An integral part of my twitter collective, I’ve watched T. James develop from a man puttering with a few words into an author with a novella under his belt. I had the honour of reading a few draft of “My Mirror Self, and I along the way, and I’m so pleased that it’s finally out where everyone can read it, too. By the end of this interview, hopefully you will be too!
Hiya TJ! What do you think of my new place? I, personally, think the wallpaper is fabulous, but the carpeting needs to go.
It’s stupendous dahling! I agree, I love the intestine print, but the zombie feet with verruca weave is completely hideous.
Why don’t we start with a bit of T. James Bio? Anything we should know about you?
We could have started with my bio, but I understand you are excited about your new website and wanted to talk about that first. Besides, by establishing the setting before exploring characterisation you provide a context for our dialogue and actions, giving our readers a greater sense of place and involvement in the scene.
Anything you should know? When asked that, the first answer that occurred to me was, “No, nothing.” Then I remembered this is an interview and that would probably not have been a very helpful answer. I have no criminal convictions and I do not feel I am a danger to myself, or others, if that helps.
I don’t know if you want to know, but I can resort to humour when I am stuck for anything profound or interesting to say. I am more comfortable being a writer as opposed to an actor, as I can let my characters speak through me while I meld with the background. I hope my writing is imaginative, but underneath I can be very analytical. I am approximately human shaped on the outside; inside is anyone’s guess.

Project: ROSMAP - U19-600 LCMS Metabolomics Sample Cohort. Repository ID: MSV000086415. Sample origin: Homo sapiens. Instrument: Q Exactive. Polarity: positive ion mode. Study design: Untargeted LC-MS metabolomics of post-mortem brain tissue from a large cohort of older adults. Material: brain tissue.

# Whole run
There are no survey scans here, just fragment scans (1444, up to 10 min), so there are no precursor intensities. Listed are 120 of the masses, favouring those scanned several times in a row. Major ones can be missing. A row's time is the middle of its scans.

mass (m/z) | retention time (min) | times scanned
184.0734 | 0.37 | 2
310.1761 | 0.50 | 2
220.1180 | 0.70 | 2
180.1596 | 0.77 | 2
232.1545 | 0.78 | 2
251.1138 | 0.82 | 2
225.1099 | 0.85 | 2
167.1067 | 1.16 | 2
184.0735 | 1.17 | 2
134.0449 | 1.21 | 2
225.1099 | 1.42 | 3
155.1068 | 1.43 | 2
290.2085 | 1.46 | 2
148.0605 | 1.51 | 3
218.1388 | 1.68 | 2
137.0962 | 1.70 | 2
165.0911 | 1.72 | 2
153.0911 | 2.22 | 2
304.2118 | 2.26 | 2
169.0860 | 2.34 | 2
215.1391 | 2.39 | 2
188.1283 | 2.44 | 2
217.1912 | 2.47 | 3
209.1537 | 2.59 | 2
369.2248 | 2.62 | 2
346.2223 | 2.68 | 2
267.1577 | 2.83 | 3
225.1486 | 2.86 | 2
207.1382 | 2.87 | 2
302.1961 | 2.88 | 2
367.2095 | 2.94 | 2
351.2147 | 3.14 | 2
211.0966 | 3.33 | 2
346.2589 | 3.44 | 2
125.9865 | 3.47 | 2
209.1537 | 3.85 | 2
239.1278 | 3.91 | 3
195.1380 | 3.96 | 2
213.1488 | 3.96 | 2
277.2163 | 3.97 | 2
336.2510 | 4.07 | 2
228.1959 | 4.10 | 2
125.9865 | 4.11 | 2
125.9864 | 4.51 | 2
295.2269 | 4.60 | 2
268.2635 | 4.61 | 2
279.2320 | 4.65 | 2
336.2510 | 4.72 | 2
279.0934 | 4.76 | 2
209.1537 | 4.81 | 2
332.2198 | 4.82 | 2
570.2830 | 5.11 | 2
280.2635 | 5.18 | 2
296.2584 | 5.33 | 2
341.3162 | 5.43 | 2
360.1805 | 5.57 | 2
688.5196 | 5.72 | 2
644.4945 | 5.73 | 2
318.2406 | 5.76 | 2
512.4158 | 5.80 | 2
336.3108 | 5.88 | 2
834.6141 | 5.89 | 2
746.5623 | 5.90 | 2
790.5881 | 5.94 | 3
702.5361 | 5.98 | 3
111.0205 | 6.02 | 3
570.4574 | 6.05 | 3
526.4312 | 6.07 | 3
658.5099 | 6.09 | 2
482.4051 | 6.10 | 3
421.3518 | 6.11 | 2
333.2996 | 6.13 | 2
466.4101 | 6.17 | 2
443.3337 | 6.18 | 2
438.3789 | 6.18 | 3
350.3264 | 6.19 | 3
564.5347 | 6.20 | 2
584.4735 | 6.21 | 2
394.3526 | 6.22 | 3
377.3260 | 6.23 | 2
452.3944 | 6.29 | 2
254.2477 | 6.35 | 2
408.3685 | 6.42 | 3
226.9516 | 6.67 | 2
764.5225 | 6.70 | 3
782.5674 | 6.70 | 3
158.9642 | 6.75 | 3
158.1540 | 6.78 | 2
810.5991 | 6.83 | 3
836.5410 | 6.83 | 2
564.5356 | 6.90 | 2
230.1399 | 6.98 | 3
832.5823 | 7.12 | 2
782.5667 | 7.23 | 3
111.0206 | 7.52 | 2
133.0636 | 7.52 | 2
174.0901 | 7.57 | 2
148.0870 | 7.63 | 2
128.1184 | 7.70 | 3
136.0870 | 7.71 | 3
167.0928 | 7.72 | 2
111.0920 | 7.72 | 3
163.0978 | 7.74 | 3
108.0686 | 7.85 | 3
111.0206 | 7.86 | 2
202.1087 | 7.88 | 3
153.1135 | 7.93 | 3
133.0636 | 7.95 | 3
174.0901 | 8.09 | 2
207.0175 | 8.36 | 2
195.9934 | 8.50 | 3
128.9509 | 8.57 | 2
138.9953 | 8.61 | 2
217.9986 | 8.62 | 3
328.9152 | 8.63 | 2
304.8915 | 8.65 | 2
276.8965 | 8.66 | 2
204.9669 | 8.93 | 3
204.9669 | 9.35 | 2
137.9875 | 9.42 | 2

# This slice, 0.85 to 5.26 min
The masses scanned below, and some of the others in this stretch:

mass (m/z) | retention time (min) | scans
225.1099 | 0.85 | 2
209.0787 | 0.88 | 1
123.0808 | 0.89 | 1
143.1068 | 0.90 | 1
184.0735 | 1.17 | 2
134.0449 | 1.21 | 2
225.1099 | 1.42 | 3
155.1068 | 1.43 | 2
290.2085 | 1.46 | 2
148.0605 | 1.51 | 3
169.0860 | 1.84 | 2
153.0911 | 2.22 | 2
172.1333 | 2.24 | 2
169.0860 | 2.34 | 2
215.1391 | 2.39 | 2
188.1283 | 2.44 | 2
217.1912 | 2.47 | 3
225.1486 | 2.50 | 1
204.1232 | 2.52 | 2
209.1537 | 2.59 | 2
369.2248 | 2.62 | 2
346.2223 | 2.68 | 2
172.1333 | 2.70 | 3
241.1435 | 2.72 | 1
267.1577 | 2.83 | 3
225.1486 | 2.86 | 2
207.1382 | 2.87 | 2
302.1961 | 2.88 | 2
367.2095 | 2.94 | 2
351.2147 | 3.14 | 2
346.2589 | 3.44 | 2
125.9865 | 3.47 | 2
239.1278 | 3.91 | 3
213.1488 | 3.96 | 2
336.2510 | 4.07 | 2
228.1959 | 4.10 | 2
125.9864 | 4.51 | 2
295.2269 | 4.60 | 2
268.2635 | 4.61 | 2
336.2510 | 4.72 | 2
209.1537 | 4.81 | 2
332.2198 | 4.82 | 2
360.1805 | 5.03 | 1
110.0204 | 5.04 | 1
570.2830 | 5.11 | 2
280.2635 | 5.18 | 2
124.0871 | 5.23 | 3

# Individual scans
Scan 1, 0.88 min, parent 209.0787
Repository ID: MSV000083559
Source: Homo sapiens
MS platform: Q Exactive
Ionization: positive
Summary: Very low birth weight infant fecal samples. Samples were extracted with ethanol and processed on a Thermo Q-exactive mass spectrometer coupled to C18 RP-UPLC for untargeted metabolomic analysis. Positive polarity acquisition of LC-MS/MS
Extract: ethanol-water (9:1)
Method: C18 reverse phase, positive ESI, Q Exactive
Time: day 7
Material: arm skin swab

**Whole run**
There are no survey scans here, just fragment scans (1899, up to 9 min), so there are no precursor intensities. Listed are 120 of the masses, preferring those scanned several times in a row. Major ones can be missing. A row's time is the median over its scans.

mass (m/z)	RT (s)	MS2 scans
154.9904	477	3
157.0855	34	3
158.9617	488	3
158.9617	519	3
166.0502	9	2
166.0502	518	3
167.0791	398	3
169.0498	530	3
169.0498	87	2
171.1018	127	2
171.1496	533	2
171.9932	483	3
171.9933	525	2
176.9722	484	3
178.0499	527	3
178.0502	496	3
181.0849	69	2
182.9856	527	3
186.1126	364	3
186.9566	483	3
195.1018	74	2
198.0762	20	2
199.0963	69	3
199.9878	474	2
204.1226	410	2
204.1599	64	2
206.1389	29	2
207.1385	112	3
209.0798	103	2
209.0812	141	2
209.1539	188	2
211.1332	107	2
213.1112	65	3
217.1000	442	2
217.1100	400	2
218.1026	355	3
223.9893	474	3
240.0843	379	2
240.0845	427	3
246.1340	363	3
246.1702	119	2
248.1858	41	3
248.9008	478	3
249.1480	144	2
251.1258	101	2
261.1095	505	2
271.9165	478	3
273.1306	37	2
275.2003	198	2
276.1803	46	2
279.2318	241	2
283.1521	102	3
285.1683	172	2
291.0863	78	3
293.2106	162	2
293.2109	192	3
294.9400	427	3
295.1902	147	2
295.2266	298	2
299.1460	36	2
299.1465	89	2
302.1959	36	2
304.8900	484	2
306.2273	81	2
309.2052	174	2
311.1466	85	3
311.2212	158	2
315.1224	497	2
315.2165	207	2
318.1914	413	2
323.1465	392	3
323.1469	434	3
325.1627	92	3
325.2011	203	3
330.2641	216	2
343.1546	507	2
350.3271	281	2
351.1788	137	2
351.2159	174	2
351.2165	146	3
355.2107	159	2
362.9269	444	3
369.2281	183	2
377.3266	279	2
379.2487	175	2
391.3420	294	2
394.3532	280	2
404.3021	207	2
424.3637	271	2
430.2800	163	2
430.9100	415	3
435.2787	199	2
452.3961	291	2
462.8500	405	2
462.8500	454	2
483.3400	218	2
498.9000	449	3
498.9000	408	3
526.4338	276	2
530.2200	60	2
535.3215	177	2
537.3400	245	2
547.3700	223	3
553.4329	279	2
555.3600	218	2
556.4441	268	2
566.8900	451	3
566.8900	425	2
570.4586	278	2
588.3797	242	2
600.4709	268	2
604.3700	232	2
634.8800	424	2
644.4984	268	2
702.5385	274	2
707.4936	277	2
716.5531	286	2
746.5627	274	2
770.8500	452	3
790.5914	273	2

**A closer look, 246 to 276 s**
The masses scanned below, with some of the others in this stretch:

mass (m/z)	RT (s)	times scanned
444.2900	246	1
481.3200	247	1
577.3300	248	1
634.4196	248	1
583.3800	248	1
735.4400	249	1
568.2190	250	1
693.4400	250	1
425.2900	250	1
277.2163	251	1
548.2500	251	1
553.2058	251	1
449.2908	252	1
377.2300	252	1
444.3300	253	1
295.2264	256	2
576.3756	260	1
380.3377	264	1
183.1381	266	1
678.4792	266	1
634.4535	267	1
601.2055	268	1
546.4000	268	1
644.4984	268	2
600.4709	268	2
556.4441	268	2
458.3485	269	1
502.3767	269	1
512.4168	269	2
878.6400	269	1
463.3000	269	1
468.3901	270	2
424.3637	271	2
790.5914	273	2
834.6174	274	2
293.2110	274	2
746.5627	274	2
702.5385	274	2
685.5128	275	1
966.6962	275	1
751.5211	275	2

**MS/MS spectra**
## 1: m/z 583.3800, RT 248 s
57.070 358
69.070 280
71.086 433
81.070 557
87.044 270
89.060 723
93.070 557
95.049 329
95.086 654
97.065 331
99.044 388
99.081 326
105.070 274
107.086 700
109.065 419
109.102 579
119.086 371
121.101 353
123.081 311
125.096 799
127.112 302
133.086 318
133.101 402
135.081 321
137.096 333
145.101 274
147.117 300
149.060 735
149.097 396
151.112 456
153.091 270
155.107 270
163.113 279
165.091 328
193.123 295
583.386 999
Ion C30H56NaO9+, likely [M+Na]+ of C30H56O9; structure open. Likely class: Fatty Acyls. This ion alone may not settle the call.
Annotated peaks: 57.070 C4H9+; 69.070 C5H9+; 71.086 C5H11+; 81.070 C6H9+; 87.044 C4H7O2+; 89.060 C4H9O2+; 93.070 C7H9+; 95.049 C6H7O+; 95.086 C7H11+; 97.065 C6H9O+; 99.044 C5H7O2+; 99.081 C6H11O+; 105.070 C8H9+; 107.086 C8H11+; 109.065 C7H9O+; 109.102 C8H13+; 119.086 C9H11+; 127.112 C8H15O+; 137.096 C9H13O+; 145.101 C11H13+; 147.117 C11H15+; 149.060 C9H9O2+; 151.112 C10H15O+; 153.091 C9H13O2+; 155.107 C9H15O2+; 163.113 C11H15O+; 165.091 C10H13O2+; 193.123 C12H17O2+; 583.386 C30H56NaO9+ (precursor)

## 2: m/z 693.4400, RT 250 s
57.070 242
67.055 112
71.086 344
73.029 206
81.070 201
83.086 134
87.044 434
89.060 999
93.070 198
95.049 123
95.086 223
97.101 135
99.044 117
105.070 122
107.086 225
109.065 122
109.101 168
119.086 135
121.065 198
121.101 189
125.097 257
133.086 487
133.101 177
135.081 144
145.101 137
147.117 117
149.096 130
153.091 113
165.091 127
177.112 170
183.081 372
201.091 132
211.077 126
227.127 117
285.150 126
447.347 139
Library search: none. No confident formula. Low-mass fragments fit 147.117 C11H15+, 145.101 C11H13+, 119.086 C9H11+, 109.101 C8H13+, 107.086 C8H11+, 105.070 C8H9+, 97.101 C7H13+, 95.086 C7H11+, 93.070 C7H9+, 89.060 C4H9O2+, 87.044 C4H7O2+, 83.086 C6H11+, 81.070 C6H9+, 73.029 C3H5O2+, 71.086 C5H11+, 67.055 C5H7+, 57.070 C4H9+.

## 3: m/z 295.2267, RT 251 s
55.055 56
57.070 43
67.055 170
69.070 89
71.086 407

[For an equally entertaining but different variation of TJ's bio, click here]
When we first started chatting, you hadn’t even made up your mind yet if you were a writer. What made you decide to go down this path of sleepless nights, endless post-its and neuroses?
I didn’t start out by deciding to ‘be’ a writer, it was more that I’d been searching for something new to try. After not writing anything fictional since school, I had the crazy idea that I could try stringing words together into stories.
I’m actually quite driven as a person and I decided that I would try it for a while to see if I actually had any skillz (I try and stay down with the kidz so I will be able to talk to my son in ten years when he’s a teenager). I’m generally not happy with anything I do unless I can achieve at least a competent standard, so getting some positive feedback from readers was important to me. There are writers and other creative types who do what they do entirely for their own enjoyment. For them, that’s wonderful. For me, art of any type has a communal element to it, and if I was wasting reader’s time with my writing then I figured I was wasting my time too. Fortunately, some people say they like what I do, which is good as I now enjoy writing so much I don’t want to stop. It took a while before I felt comfortable calling myself a writer, and after more than twelve months it can still feel a little strange.